When someone close to you dies, grief can literally break your heart, but two common medicines may help prevent a heart attack.
"While almost everyone loses someone they love during their lifetime and grief is a natural reaction, this stressful time can be associated with an increased risk of heart attack," said Dr. Geoffrey Tofler, a professor of preventive cardiology at the Univers...
A daily baby aspirin helped first-time mothers lower their chances of delivering too soon in a new clinical trial, though it's not clear the practice should become routine everywhere.
The trial, which was run in six lower-income countries, found that giving first-time mothers a daily low-dose aspirin reduced their risk of preterm birth by 11%. Their chances of a very early delive...
A cheap, century-old drug in most Americans' medicine cabinets -- aspirin -- may come to the rescue for people suffering from migraines, a new study finds.
While there are effective prescription medications, many migraine patients in the United States don't have access to them due to limited access to doctors or good insurance, or high insurance co-pays, sa...
With so much attention focused on the dangers of opioid painkillers, it's easy to forget that even "safe" over-the-counter products carry some dangers.
If you don't think twice about reaching for a pill to relieve aches and pains, especially medicines called nonsteroidal anti-inflammatory drugs, or NSAIDs, you need to know about the wide-ranging cautions surrounding their use, especi...
Debate over the benefits and drawbacks of daily low-dose aspirin has flared in recent years, with guidelines now generally urging against the regimen to prevent a first heart attack or stroke in healthy people.
But some people with good heart health still might benefit from taking daily low-dose aspirin, a new study from New Zealand argues.
Many Americans take a daily low-dose aspirin to protect their hearts. Now it appears aspirin may also reduce flare-ups of chronic obstructive pulmonary disease (COPD).
In a study of COPD sufferers, researchers found that aspirin was linked to fewer moderate exacerbations, but not severe bouts, of the lung disease. It also reduced moderate and severe episodes of labored breathing.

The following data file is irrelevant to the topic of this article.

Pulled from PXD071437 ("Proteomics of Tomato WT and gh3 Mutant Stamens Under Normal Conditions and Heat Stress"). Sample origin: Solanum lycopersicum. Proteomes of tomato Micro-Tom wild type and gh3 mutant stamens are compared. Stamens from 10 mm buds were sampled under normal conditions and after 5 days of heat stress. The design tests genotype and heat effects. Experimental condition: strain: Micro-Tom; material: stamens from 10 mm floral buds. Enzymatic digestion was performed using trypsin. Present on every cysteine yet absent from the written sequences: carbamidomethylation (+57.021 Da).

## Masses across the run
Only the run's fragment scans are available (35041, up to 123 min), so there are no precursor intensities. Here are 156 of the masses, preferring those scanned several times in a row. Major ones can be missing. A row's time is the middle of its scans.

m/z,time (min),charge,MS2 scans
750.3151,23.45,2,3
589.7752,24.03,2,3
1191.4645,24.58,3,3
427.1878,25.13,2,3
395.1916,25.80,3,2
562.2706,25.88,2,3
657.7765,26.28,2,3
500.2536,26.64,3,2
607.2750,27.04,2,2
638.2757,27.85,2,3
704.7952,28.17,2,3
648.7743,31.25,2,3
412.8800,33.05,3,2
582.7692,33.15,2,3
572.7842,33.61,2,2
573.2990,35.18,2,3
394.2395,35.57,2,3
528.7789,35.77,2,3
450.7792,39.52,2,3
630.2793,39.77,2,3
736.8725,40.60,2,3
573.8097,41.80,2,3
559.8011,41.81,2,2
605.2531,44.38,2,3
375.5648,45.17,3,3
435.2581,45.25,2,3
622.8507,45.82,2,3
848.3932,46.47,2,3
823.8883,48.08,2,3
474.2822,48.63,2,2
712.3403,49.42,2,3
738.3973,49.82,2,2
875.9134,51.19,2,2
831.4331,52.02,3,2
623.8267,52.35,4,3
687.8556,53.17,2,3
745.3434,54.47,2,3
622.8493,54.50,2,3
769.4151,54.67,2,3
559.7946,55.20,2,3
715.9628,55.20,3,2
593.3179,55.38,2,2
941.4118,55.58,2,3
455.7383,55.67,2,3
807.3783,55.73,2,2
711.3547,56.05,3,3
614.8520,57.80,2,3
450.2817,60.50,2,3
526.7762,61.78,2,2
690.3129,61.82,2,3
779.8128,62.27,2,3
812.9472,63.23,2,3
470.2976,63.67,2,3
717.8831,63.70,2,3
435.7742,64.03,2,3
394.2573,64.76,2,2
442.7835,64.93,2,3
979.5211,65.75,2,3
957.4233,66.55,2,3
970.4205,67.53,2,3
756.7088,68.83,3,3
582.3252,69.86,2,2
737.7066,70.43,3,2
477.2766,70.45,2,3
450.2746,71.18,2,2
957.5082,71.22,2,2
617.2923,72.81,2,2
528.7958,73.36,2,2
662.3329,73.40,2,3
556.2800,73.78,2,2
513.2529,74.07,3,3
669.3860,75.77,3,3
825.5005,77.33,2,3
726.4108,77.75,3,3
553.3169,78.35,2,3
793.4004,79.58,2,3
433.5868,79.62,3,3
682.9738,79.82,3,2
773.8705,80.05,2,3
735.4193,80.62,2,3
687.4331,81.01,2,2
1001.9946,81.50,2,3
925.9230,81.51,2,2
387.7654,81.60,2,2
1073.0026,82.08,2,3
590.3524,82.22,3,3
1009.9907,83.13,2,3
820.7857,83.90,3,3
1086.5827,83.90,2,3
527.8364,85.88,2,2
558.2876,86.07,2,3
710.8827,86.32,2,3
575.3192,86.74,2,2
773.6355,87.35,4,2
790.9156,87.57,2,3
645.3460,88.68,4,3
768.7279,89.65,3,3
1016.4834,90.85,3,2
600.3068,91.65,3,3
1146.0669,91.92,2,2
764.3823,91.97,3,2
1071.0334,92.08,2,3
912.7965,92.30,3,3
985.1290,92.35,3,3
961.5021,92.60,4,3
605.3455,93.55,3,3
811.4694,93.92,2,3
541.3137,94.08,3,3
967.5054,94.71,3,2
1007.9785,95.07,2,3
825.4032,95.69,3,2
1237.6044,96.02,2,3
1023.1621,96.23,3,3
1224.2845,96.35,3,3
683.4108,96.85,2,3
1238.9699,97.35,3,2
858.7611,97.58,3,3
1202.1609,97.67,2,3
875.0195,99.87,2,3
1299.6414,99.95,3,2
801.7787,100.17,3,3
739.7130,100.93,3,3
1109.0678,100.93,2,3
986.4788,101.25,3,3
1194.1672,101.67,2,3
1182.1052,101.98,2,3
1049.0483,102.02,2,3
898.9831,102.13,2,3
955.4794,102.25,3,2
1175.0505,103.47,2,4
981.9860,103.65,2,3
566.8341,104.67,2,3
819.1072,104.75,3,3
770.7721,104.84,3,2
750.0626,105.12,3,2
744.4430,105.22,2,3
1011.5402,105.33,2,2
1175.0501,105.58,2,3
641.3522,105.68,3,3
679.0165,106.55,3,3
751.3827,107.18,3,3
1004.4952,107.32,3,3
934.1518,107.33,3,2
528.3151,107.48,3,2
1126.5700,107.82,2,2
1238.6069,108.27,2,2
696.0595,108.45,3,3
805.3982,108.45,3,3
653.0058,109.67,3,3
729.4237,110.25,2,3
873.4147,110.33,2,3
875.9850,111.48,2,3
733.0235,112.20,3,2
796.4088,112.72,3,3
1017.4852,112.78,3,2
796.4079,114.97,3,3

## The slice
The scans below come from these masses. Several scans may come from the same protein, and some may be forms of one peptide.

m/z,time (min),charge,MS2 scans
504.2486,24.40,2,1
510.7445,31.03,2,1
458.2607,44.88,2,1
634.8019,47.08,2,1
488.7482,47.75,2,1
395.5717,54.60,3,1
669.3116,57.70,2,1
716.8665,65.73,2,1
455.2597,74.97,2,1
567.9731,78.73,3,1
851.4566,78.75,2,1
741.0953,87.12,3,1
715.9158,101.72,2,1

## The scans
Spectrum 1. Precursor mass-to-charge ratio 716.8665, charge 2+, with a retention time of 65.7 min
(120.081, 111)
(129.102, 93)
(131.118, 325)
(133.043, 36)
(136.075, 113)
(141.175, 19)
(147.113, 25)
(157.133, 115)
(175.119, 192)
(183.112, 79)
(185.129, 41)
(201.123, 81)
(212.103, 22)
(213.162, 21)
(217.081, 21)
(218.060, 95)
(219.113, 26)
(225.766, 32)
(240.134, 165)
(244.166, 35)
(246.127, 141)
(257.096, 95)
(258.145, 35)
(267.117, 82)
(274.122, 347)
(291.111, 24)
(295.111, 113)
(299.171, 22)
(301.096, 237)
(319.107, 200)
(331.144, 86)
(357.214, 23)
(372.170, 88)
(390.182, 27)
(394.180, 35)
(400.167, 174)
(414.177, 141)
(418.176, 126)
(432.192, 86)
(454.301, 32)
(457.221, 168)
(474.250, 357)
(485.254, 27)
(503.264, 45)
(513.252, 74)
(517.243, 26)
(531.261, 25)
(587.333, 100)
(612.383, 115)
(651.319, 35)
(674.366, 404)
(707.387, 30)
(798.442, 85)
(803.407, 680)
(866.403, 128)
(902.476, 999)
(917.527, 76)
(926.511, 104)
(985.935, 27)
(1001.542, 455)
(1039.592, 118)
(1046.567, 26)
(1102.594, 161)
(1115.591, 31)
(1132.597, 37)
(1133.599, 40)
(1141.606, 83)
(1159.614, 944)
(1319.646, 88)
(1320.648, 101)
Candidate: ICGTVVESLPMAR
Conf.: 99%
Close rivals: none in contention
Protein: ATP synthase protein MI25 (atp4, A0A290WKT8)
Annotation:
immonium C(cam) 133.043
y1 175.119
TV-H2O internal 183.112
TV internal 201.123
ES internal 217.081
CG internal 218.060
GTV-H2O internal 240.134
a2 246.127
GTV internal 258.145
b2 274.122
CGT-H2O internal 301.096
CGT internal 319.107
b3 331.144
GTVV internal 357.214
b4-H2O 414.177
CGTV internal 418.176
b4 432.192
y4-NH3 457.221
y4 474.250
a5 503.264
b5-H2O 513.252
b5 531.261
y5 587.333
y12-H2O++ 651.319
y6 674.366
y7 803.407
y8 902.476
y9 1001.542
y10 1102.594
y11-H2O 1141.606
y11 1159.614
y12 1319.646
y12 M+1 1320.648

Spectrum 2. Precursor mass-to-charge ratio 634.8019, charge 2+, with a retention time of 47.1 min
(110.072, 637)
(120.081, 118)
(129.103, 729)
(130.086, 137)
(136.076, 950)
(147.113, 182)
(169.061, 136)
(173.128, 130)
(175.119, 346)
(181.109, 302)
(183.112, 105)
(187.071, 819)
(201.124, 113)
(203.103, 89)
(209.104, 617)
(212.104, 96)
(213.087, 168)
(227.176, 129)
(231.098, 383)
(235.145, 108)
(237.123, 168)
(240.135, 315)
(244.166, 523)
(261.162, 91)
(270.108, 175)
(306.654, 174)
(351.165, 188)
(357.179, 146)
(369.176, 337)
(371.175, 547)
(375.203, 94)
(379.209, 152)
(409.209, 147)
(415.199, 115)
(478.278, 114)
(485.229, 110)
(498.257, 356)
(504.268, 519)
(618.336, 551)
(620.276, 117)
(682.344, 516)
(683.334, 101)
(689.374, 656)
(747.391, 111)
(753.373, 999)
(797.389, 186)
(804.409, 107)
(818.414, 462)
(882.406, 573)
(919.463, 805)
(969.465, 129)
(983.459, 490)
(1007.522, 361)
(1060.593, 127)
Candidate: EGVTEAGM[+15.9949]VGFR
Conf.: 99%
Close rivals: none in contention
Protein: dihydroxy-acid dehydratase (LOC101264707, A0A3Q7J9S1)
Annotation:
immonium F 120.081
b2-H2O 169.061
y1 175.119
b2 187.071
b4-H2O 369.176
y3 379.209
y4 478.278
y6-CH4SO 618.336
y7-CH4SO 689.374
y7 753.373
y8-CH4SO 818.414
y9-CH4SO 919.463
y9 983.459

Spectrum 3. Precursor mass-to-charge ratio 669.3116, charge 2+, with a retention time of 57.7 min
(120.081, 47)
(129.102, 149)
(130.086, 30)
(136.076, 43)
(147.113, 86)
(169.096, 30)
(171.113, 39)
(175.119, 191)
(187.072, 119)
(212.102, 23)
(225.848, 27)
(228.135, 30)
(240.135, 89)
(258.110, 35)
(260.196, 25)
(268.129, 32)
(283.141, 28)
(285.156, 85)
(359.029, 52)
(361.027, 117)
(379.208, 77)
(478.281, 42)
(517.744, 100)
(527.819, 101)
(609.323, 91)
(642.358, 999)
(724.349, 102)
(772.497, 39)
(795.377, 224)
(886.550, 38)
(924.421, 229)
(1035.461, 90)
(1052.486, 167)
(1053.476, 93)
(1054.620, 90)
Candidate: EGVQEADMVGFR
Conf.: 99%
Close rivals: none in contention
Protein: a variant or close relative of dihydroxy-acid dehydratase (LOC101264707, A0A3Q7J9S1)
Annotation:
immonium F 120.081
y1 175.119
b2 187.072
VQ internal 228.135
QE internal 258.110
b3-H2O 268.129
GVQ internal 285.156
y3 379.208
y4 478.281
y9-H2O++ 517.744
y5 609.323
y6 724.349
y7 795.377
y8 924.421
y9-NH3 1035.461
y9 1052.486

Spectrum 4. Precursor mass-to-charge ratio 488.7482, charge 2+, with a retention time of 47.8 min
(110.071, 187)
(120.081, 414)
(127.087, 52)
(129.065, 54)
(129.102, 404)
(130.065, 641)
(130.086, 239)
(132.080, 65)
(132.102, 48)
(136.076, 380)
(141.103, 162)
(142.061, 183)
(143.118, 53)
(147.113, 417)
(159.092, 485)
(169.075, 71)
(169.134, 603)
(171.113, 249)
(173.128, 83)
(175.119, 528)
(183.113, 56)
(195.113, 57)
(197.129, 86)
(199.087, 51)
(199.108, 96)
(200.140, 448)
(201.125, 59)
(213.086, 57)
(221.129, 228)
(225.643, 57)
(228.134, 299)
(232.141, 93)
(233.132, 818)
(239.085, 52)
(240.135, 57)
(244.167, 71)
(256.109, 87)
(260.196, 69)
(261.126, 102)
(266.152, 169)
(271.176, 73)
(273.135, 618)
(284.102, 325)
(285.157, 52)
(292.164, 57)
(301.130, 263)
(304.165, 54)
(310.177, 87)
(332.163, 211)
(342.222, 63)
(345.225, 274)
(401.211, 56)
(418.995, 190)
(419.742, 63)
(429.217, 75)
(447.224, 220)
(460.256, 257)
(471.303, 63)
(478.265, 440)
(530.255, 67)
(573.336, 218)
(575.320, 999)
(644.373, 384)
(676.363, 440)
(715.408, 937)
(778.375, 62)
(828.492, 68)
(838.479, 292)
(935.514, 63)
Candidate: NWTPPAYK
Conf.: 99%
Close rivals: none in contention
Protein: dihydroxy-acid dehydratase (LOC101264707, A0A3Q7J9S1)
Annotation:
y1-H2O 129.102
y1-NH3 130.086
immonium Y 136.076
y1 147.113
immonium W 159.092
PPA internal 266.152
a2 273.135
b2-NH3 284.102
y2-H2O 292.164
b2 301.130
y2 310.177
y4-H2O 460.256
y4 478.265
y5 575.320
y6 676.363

People with colon polyps spotted during screening are at higher risk for colon cancer. But while low-dose aspirin could lower the odds for the disease, too few patients adopt the regimen, new research shows.
Advanced colon polyps are a major risk factor for colon cancer, the third most common cause of cancer death in the United States.
Regular use of low-dose aspirin may the reduce risk of ovarian cancer, a new study suggests.
Researchers analyzed data from more than 205,000 American women and found that those who reported recent, regular use of low-dose aspirin (defined as 100 milligrams or less) had a 23 percent lower risk of developing ovarian cancer than those who did not regularly take aspirin.
One low-dose aspirin a day could help women avoid ovarian cancer or boost their survival should it develop, two new studies suggest.
In fact, daily low-dose aspirin -- the type many older women already take to help their hearts -- was tied to a 10 percent reduction in developing ovarian cancer. It was also tied to as much as a 30 percent improvement in survival for ovarian cancer pat...
Millions of Americans may be getting the wrong treatment to prevent a heart attack or stroke, a new study suggests.
Prescriptions for blood-thinning aspirin, cholesterol-lowering statins and blood pressure medications might be incorrect because a tool that estimates risk appears to be off by as much as 20 percent, Stanford University researchers reported.<...
A daily dose of aspirin could help pregnant women in the first stage of high blood pressure avoid a condition that puts both mother and baby in danger, according to a new study.
New guidelines lowering the threshold for what defines high blood pressure pose a quandary for doctors who treat pregnant women at risk for preeclampsia. High blood pressure is one risk factor for that condit...
For people who have both type 2 diabetes and heart failure, new research offers a mixed message on taking a daily low-dose aspirin.
The study found the daily pill can reduce the risk for heart failure-related hospitalization and death in people who have both conditions. However, it also found that a daily aspirin raises their risk for nonfatal heart attack and stroke.